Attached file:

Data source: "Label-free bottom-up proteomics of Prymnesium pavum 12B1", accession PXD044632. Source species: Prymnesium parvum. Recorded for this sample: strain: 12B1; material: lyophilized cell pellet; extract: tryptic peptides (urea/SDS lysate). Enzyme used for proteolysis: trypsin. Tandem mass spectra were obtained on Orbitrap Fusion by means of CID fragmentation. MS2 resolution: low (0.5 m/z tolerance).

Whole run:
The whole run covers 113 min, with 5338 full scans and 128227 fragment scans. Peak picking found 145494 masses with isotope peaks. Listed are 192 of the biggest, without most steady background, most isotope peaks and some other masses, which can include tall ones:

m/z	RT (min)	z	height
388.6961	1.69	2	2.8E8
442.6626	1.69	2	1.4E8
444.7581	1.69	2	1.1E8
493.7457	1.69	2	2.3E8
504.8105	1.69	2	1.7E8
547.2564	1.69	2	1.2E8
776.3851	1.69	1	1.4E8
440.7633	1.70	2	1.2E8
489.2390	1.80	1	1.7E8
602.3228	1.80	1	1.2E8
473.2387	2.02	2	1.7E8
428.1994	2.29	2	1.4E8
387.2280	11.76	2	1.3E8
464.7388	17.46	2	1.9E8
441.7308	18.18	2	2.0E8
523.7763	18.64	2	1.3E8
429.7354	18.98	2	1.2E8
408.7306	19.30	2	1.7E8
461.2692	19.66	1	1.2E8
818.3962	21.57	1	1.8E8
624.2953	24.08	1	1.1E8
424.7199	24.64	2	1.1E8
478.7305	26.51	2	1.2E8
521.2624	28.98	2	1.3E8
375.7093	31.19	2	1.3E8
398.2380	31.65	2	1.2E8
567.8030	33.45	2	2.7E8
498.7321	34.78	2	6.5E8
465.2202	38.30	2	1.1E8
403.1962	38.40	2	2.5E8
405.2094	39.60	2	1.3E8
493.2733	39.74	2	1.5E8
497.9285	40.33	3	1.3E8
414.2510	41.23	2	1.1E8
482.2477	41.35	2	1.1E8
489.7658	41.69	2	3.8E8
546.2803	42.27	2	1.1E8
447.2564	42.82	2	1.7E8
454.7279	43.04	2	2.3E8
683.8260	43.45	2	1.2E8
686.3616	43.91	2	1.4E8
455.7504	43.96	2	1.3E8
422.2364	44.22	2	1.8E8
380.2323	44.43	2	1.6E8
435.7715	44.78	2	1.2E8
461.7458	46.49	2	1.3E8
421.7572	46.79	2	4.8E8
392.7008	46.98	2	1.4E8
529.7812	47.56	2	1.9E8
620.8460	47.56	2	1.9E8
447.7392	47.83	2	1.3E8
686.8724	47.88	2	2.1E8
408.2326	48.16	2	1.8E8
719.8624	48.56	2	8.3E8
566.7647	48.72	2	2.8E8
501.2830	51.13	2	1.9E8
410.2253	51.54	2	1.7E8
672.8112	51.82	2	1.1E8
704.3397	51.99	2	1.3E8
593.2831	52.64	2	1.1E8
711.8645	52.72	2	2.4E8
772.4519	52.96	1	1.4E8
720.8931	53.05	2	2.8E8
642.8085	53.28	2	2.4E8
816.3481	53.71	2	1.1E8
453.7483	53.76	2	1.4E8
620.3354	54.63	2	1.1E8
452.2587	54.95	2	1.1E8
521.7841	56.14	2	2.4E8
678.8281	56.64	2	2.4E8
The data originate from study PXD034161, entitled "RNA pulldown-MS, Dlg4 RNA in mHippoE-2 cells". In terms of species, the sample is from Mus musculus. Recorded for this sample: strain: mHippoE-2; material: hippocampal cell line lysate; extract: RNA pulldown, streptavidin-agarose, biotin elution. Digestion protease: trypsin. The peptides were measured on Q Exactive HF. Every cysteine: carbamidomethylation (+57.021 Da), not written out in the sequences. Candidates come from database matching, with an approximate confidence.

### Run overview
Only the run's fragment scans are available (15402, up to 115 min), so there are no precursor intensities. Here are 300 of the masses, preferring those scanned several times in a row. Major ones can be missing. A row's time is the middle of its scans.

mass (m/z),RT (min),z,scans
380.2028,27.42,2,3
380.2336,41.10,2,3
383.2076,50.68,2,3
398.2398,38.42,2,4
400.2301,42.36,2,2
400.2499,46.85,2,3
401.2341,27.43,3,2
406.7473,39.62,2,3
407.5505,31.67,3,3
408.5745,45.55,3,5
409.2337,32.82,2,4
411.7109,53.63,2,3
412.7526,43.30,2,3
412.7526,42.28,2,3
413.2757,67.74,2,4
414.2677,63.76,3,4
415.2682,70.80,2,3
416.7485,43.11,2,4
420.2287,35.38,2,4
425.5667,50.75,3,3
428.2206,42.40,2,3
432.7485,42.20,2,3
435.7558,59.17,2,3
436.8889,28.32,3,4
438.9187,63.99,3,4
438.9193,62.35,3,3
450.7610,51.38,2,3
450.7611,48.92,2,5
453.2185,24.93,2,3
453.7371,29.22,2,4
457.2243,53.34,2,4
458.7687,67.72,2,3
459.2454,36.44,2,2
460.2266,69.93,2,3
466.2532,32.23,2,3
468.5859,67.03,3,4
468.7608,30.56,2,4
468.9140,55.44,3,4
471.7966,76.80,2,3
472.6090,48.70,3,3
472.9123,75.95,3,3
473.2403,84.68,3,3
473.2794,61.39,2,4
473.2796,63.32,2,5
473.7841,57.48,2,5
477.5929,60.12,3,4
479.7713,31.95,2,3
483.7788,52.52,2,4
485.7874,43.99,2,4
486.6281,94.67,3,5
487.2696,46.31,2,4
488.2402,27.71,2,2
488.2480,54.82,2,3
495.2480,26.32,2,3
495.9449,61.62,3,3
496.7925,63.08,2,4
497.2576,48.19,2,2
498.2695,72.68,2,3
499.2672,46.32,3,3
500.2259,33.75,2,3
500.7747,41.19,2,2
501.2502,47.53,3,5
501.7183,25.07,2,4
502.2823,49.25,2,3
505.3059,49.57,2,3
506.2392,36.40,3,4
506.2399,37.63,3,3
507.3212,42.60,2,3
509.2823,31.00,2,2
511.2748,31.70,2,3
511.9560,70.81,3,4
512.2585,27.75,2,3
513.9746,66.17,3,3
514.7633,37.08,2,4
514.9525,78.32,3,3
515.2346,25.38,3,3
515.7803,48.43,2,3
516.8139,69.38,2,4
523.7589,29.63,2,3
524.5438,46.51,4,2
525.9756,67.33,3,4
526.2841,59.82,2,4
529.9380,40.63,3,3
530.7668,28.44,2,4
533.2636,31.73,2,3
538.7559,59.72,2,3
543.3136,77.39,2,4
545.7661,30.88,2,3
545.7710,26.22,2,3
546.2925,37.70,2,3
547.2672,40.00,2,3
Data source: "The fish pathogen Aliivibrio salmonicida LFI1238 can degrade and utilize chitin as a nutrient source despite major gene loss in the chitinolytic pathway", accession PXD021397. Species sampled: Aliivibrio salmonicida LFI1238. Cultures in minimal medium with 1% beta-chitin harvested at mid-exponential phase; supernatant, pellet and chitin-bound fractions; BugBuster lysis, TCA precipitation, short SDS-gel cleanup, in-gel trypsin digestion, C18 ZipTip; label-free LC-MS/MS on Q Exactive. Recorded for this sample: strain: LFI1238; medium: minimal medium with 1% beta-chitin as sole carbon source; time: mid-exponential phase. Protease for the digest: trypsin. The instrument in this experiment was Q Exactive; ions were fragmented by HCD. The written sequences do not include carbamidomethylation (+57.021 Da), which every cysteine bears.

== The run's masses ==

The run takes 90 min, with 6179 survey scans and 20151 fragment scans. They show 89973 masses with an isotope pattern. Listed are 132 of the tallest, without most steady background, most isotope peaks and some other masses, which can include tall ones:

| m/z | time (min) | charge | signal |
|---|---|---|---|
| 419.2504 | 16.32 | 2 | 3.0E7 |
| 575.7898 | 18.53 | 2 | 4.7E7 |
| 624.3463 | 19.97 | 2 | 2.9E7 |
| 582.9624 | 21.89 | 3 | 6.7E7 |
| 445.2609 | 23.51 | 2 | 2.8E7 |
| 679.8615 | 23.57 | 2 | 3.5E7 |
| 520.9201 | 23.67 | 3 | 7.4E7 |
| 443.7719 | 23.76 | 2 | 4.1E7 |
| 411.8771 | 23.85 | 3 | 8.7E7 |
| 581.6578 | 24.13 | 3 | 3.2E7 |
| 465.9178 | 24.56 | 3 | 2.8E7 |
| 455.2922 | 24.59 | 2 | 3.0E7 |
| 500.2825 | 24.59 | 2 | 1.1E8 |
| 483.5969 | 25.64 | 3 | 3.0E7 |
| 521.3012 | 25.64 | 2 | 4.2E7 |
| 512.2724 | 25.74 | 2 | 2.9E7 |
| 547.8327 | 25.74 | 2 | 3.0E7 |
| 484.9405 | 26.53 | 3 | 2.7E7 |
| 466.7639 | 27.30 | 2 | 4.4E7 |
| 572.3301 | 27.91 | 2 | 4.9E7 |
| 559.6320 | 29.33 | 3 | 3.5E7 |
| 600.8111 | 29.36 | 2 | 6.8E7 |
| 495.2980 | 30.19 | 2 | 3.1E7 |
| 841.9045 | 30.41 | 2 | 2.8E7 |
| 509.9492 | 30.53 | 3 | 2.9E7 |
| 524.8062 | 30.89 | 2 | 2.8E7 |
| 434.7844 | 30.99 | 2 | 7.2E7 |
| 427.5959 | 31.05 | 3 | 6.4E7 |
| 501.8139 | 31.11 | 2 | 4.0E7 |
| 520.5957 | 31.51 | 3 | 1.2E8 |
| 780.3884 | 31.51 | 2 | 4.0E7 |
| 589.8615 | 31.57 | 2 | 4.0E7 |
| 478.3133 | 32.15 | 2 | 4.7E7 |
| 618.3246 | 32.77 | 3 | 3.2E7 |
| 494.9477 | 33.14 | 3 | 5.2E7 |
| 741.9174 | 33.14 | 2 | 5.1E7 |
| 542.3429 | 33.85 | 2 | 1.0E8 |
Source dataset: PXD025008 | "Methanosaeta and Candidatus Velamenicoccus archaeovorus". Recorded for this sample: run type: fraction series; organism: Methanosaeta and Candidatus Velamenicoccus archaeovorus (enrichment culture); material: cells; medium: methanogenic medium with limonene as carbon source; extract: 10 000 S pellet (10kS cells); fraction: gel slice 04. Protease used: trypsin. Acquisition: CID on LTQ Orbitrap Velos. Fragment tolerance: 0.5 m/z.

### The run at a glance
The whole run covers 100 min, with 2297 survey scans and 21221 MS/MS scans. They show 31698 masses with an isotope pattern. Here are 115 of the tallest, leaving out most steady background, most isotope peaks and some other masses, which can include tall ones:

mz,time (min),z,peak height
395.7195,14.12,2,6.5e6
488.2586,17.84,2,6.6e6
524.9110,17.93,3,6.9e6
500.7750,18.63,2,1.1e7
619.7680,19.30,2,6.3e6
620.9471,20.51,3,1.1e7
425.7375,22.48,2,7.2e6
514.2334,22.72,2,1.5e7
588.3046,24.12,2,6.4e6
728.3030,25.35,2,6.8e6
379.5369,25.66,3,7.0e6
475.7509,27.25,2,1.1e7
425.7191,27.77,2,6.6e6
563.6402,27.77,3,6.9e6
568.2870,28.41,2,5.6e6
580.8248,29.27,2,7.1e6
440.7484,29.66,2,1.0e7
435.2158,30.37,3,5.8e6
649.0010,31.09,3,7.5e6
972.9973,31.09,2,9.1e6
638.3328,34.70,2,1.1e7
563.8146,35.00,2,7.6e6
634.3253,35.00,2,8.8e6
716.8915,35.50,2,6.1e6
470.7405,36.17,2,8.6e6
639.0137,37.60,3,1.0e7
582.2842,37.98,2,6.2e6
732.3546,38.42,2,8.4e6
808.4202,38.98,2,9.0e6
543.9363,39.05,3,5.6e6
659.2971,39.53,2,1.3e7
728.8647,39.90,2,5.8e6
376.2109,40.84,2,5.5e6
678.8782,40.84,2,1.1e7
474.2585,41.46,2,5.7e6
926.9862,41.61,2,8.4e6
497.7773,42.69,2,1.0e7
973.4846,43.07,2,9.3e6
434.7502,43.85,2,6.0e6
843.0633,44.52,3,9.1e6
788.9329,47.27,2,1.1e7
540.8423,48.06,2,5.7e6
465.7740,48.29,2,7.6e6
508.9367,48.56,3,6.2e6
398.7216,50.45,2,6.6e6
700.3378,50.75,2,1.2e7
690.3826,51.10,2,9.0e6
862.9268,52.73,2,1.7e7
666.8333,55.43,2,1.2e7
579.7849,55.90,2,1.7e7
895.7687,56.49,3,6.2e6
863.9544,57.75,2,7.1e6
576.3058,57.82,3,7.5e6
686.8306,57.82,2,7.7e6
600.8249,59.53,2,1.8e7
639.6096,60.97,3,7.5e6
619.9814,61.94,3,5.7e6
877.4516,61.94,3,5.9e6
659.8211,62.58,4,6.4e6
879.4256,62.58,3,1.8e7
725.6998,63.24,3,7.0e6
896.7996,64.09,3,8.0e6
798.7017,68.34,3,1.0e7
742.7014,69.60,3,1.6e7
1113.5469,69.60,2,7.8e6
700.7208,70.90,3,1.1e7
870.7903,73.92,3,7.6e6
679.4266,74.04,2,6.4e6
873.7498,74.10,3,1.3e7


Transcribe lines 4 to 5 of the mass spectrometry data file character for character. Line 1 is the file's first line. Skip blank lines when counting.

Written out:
m/z	RT (min)	z	height
388.6961	1.69	2	2.8E8